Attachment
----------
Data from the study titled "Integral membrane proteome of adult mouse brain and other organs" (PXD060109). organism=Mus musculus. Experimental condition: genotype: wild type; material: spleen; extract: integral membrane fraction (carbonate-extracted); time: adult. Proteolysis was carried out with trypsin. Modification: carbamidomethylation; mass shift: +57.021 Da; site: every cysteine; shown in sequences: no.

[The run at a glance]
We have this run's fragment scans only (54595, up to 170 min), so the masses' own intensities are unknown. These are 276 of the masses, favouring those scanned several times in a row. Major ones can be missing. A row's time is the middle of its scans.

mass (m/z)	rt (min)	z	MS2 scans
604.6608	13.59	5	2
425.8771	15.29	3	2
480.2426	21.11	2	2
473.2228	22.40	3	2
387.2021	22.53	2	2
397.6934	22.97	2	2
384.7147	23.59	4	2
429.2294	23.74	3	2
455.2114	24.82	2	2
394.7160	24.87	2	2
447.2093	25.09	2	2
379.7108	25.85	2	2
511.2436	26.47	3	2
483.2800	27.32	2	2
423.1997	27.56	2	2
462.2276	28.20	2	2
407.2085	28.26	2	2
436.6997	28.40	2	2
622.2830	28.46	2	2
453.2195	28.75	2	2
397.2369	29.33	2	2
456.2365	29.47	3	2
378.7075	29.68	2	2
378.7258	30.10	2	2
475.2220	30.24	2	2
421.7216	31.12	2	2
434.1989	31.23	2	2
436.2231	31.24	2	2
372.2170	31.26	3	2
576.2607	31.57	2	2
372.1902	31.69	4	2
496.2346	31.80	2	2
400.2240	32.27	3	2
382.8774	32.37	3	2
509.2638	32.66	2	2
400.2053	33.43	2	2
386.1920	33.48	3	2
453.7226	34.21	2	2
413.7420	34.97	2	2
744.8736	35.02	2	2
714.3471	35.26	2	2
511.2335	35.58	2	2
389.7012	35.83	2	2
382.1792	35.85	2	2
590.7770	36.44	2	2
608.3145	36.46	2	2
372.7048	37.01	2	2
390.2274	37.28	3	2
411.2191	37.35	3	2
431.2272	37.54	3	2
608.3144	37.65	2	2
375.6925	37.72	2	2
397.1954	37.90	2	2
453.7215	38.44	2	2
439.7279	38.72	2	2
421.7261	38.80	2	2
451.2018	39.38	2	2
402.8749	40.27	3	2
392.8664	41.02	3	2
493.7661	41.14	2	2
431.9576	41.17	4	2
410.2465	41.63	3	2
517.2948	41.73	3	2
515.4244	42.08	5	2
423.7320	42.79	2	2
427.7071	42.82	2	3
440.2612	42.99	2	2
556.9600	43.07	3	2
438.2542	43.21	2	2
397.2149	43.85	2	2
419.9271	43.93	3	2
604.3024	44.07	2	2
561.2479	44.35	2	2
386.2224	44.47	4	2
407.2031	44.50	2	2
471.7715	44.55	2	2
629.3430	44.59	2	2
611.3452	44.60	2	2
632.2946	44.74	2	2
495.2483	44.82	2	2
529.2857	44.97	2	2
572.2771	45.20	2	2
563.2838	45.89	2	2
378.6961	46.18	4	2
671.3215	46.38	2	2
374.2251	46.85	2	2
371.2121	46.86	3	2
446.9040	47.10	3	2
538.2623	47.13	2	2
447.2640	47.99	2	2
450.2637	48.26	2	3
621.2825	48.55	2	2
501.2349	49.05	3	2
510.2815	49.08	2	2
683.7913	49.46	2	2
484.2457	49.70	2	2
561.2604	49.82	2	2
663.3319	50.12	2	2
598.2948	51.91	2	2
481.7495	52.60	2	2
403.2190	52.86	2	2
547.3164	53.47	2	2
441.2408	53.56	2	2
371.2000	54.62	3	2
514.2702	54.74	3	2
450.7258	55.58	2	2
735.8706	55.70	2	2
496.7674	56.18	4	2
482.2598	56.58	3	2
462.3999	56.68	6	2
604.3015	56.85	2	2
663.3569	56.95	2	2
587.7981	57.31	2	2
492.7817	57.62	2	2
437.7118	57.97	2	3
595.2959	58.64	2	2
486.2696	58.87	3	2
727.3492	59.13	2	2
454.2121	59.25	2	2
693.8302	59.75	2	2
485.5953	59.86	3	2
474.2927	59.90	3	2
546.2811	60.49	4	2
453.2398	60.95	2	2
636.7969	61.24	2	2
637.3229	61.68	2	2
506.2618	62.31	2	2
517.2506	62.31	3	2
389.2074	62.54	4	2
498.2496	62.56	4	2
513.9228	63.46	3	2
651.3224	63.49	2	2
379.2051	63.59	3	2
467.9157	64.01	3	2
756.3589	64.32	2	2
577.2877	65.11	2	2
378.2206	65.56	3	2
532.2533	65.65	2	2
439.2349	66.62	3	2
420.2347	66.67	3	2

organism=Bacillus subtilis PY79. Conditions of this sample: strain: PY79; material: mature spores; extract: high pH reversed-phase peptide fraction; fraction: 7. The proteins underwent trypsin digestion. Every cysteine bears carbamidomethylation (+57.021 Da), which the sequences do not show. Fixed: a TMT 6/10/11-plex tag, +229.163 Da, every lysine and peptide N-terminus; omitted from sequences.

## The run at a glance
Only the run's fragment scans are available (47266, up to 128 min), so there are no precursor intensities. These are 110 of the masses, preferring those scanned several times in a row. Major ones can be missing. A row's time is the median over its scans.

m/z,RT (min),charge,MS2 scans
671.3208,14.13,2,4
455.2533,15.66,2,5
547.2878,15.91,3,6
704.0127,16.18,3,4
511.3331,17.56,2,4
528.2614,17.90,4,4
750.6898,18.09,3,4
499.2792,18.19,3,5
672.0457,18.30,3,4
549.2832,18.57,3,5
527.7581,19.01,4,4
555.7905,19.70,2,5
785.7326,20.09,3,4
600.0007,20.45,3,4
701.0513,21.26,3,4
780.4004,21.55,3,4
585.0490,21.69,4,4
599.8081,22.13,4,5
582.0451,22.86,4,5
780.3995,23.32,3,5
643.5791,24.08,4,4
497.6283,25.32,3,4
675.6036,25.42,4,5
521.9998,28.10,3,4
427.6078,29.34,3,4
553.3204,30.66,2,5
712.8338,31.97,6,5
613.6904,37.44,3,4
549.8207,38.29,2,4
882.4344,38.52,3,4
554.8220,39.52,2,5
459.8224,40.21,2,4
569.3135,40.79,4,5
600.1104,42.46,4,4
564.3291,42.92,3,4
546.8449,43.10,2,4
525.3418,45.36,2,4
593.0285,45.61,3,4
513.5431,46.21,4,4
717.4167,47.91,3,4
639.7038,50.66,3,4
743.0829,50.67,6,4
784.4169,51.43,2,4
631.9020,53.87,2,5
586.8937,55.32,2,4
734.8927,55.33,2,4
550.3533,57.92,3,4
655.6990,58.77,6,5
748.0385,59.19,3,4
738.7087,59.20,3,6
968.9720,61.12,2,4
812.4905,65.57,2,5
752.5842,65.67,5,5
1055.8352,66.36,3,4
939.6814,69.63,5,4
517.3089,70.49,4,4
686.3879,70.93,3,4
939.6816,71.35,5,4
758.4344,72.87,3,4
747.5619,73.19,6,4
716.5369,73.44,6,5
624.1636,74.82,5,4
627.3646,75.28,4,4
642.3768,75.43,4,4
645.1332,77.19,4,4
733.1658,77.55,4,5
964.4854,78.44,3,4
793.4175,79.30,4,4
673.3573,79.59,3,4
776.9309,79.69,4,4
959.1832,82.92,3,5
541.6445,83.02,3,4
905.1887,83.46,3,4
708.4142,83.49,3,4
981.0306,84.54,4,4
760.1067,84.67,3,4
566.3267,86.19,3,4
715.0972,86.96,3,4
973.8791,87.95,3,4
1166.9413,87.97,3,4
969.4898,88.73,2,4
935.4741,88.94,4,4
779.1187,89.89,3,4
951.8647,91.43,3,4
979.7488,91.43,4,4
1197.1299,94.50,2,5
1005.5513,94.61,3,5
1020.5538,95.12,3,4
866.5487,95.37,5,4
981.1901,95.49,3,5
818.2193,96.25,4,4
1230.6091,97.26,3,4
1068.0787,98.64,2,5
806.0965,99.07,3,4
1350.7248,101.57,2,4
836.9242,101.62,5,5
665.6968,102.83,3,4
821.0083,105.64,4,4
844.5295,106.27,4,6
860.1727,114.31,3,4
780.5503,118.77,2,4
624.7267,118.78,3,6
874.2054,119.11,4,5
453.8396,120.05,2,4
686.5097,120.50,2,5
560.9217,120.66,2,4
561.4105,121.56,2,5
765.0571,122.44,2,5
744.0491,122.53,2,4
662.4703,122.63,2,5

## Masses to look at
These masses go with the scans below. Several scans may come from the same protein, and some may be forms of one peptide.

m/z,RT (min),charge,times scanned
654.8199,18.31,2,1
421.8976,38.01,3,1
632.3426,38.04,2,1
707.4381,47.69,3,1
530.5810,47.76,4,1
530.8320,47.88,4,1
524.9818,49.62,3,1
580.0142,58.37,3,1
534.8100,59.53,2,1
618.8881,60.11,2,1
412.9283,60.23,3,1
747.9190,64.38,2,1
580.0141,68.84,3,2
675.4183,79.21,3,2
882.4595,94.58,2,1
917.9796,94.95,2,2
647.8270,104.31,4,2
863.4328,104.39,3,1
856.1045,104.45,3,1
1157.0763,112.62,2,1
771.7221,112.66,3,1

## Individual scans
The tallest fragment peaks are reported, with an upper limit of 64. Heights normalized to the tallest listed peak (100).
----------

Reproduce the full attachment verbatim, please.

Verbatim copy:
Data from the study titled "Integral membrane proteome of adult mouse brain and other organs" (PXD060109). organism=Mus musculus. Experimental condition: genotype: wild type; material: spleen; extract: integral membrane fraction (carbonate-extracted); time: adult. Proteolysis was carried out with trypsin. Modification: carbamidomethylation; mass shift: +57.021 Da; site: every cysteine; shown in sequences: no.

[The run at a glance]
We have this run's fragment scans only (54595, up to 170 min), so the masses' own intensities are unknown. These are 276 of the masses, favouring those scanned several times in a row. Major ones can be missing. A row's time is the middle of its scans.

mass (m/z)	rt (min)	z	MS2 scans
604.6608	13.59	5	2
425.8771	15.29	3	2
480.2426	21.11	2	2
473.2228	22.40	3	2
387.2021	22.53	2	2
397.6934	22.97	2	2
384.7147	23.59	4	2
429.2294	23.74	3	2
455.2114	24.82	2	2
394.7160	24.87	2	2
447.2093	25.09	2	2
379.7108	25.85	2	2
511.2436	26.47	3	2
483.2800	27.32	2	2
423.1997	27.56	2	2
462.2276	28.20	2	2
407.2085	28.26	2	2
436.6997	28.40	2	2
622.2830	28.46	2	2
453.2195	28.75	2	2
397.2369	29.33	2	2
456.2365	29.47	3	2
378.7075	29.68	2	2
378.7258	30.10	2	2
475.2220	30.24	2	2
421.7216	31.12	2	2
434.1989	31.23	2	2
436.2231	31.24	2	2
372.2170	31.26	3	2
576.2607	31.57	2	2
372.1902	31.69	4	2
496.2346	31.80	2	2
400.2240	32.27	3	2
382.8774	32.37	3	2
509.2638	32.66	2	2
400.2053	33.43	2	2
386.1920	33.48	3	2
453.7226	34.21	2	2
413.7420	34.97	2	2
744.8736	35.02	2	2
714.3471	35.26	2	2
511.2335	35.58	2	2
389.7012	35.83	2	2
382.1792	35.85	2	2
590.7770	36.44	2	2
608.3145	36.46	2	2
372.7048	37.01	2	2
390.2274	37.28	3	2
411.2191	37.35	3	2
431.2272	37.54	3	2
608.3144	37.65	2	2
375.6925	37.72	2	2
397.1954	37.90	2	2
453.7215	38.44	2	2
439.7279	38.72	2	2
421.7261	38.80	2	2
451.2018	39.38	2	2
402.8749	40.27	3	2
392.8664	41.02	3	2
493.7661	41.14	2	2
431.9576	41.17	4	2
410.2465	41.63	3	2
517.2948	41.73	3	2
515.4244	42.08	5	2
423.7320	42.79	2	2
427.7071	42.82	2	3
440.2612	42.99	2	2
556.9600	43.07	3	2
438.2542	43.21	2	2
397.2149	43.85	2	2
419.9271	43.93	3	2
604.3024	44.07	2	2
561.2479	44.35	2	2
386.2224	44.47	4	2
407.2031	44.50	2	2
471.7715	44.55	2	2
629.3430	44.59	2	2
611.3452	44.60	2	2
632.2946	44.74	2	2
495.2483	44.82	2	2
529.2857	44.97	2	2
572.2771	45.20	2	2
563.2838	45.89	2	2
378.6961	46.18	4	2
671.3215	46.38	2	2
374.2251	46.85	2	2
371.2121	46.86	3	2
446.9040	47.10	3	2
538.2623	47.13	2	2
447.2640	47.99	2	2
450.2637	48.26	2	3
621.2825	48.55	2	2
501.2349	49.05	3	2
510.2815	49.08	2	2
683.7913	49.46	2	2
484.2457	49.70	2	2
561.2604	49.82	2	2
663.3319	50.12	2	2
598.2948	51.91	2	2
481.7495	52.60	2	2
403.2190	52.86	2	2
547.3164	53.47	2	2
441.2408	53.56	2	2
371.2000	54.62	3	2
514.2702	54.74	3	2
450.7258	55.58	2	2
735.8706	55.70	2	2
496.7674	56.18	4	2
482.2598	56.58	3	2
462.3999	56.68	6	2
604.3015	56.85	2	2
663.3569	56.95	2	2
587.7981	57.31	2	2
492.7817	57.62	2	2
437.7118	57.97	2	3
595.2959	58.64	2	2
486.2696	58.87	3	2
727.3492	59.13	2	2
454.2121	59.25	2	2
693.8302	59.75	2	2
485.5953	59.86	3	2
474.2927	59.90	3	2
546.2811	60.49	4	2
453.2398	60.95	2	2
636.7969	61.24	2	2
637.3229	61.68	2	2
506.2618	62.31	2	2
517.2506	62.31	3	2
389.2074	62.54	4	2
498.2496	62.56	4	2
513.9228	63.46	3	2
651.3224	63.49	2	2
379.2051	63.59	3	2
467.9157	64.01	3	2
756.3589	64.32	2	2
577.2877	65.11	2	2
378.2206	65.56	3	2
532.2533	65.65	2	2
439.2349	66.62	3	2
420.2347	66.67	3	2

organism=Bacillus subtilis PY79. Conditions of this sample: strain: PY79; material: mature spores; extract: high pH reversed-phase peptide fraction; fraction: 7. The proteins underwent trypsin digestion. Every cysteine bears carbamidomethylation (+57.021 Da), which the sequences do not show. Fixed: a TMT 6/10/11-plex tag, +229.163 Da, every lysine and peptide N-terminus; omitted from sequences.

## The run at a glance
Only the run's fragment scans are available (47266, up to 128 min), so there are no precursor intensities. These are 110 of the masses, preferring those scanned several times in a row. Major ones can be missing. A row's time is the median over its scans.

m/z,RT (min),charge,MS2 scans
671.3208,14.13,2,4
455.2533,15.66,2,5
547.2878,15.91,3,6
704.0127,16.18,3,4
511.3331,17.56,2,4
528.2614,17.90,4,4
750.6898,18.09,3,4
499.2792,18.19,3,5
672.0457,18.30,3,4
549.2832,18.57,3,5
527.7581,19.01,4,4
555.7905,19.70,2,5
785.7326,20.09,3,4
600.0007,20.45,3,4
701.0513,21.26,3,4
780.4004,21.55,3,4
585.0490,21.69,4,4
599.8081,22.13,4,5
582.0451,22.86,4,5
780.3995,23.32,3,5
643.5791,24.08,4,4
497.6283,25.32,3,4
675.6036,25.42,4,5
521.9998,28.10,3,4
427.6078,29.34,3,4
553.3204,30.66,2,5
712.8338,31.97,6,5
613.6904,37.44,3,4
549.8207,38.29,2,4
882.4344,38.52,3,4
554.8220,39.52,2,5
459.8224,40.21,2,4
569.3135,40.79,4,5
600.1104,42.46,4,4
564.3291,42.92,3,4
546.8449,43.10,2,4
525.3418,45.36,2,4
593.0285,45.61,3,4
513.5431,46.21,4,4
717.4167,47.91,3,4
639.7038,50.66,3,4
743.0829,50.67,6,4
784.4169,51.43,2,4
631.9020,53.87,2,5
586.8937,55.32,2,4
734.8927,55.33,2,4
550.3533,57.92,3,4
655.6990,58.77,6,5
748.0385,59.19,3,4
738.7087,59.20,3,6
968.9720,61.12,2,4
812.4905,65.57,2,5
752.5842,65.67,5,5
1055.8352,66.36,3,4
939.6814,69.63,5,4
517.3089,70.49,4,4
686.3879,70.93,3,4
939.6816,71.35,5,4
758.4344,72.87,3,4
747.5619,73.19,6,4
716.5369,73.44,6,5
624.1636,74.82,5,4
627.3646,75.28,4,4
642.3768,75.43,4,4
645.1332,77.19,4,4
733.1658,77.55,4,5
964.4854,78.44,3,4
793.4175,79.30,4,4
673.3573,79.59,3,4
776.9309,79.69,4,4
959.1832,82.92,3,5
541.6445,83.02,3,4
905.1887,83.46,3,4
708.4142,83.49,3,4
981.0306,84.54,4,4
760.1067,84.67,3,4
566.3267,86.19,3,4
715.0972,86.96,3,4
973.8791,87.95,3,4
1166.9413,87.97,3,4
969.4898,88.73,2,4
935.4741,88.94,4,4
779.1187,89.89,3,4
951.8647,91.43,3,4
979.7488,91.43,4,4
1197.1299,94.50,2,5
1005.5513,94.61,3,5
1020.5538,95.12,3,4
866.5487,95.37,5,4
981.1901,95.49,3,5
818.2193,96.25,4,4
1230.6091,97.26,3,4
1068.0787,98.64,2,5
806.0965,99.07,3,4
1350.7248,101.57,2,4
836.9242,101.62,5,5
665.6968,102.83,3,4
821.0083,105.64,4,4
844.5295,106.27,4,6
860.1727,114.31,3,4
780.5503,118.77,2,4
624.7267,118.78,3,6
874.2054,119.11,4,5
453.8396,120.05,2,4
686.5097,120.50,2,5
560.9217,120.66,2,4
561.4105,121.56,2,5
765.0571,122.44,2,5
744.0491,122.53,2,4
662.4703,122.63,2,5

## Masses to look at
These masses go with the scans below. Several scans may come from the same protein, and some may be forms of one peptide.

m/z,RT (min),charge,times scanned
654.8199,18.31,2,1
421.8976,38.01,3,1
632.3426,38.04,2,1
707.4381,47.69,3,1
530.5810,47.76,4,1
530.8320,47.88,4,1
524.9818,49.62,3,1
580.0142,58.37,3,1
534.8100,59.53,2,1
618.8881,60.11,2,1
412.9283,60.23,3,1
747.9190,64.38,2,1
580.0141,68.84,3,2
675.4183,79.21,3,2
882.4595,94.58,2,1
917.9796,94.95,2,2
647.8270,104.31,4,2
863.4328,104.39,3,1
856.1045,104.45,3,1
1157.0763,112.62,2,1
771.7221,112.66,3,1

## Individual scans
The tallest fragment peaks are reported, with an upper limit of 64. Heights normalized to the tallest listed peak (100).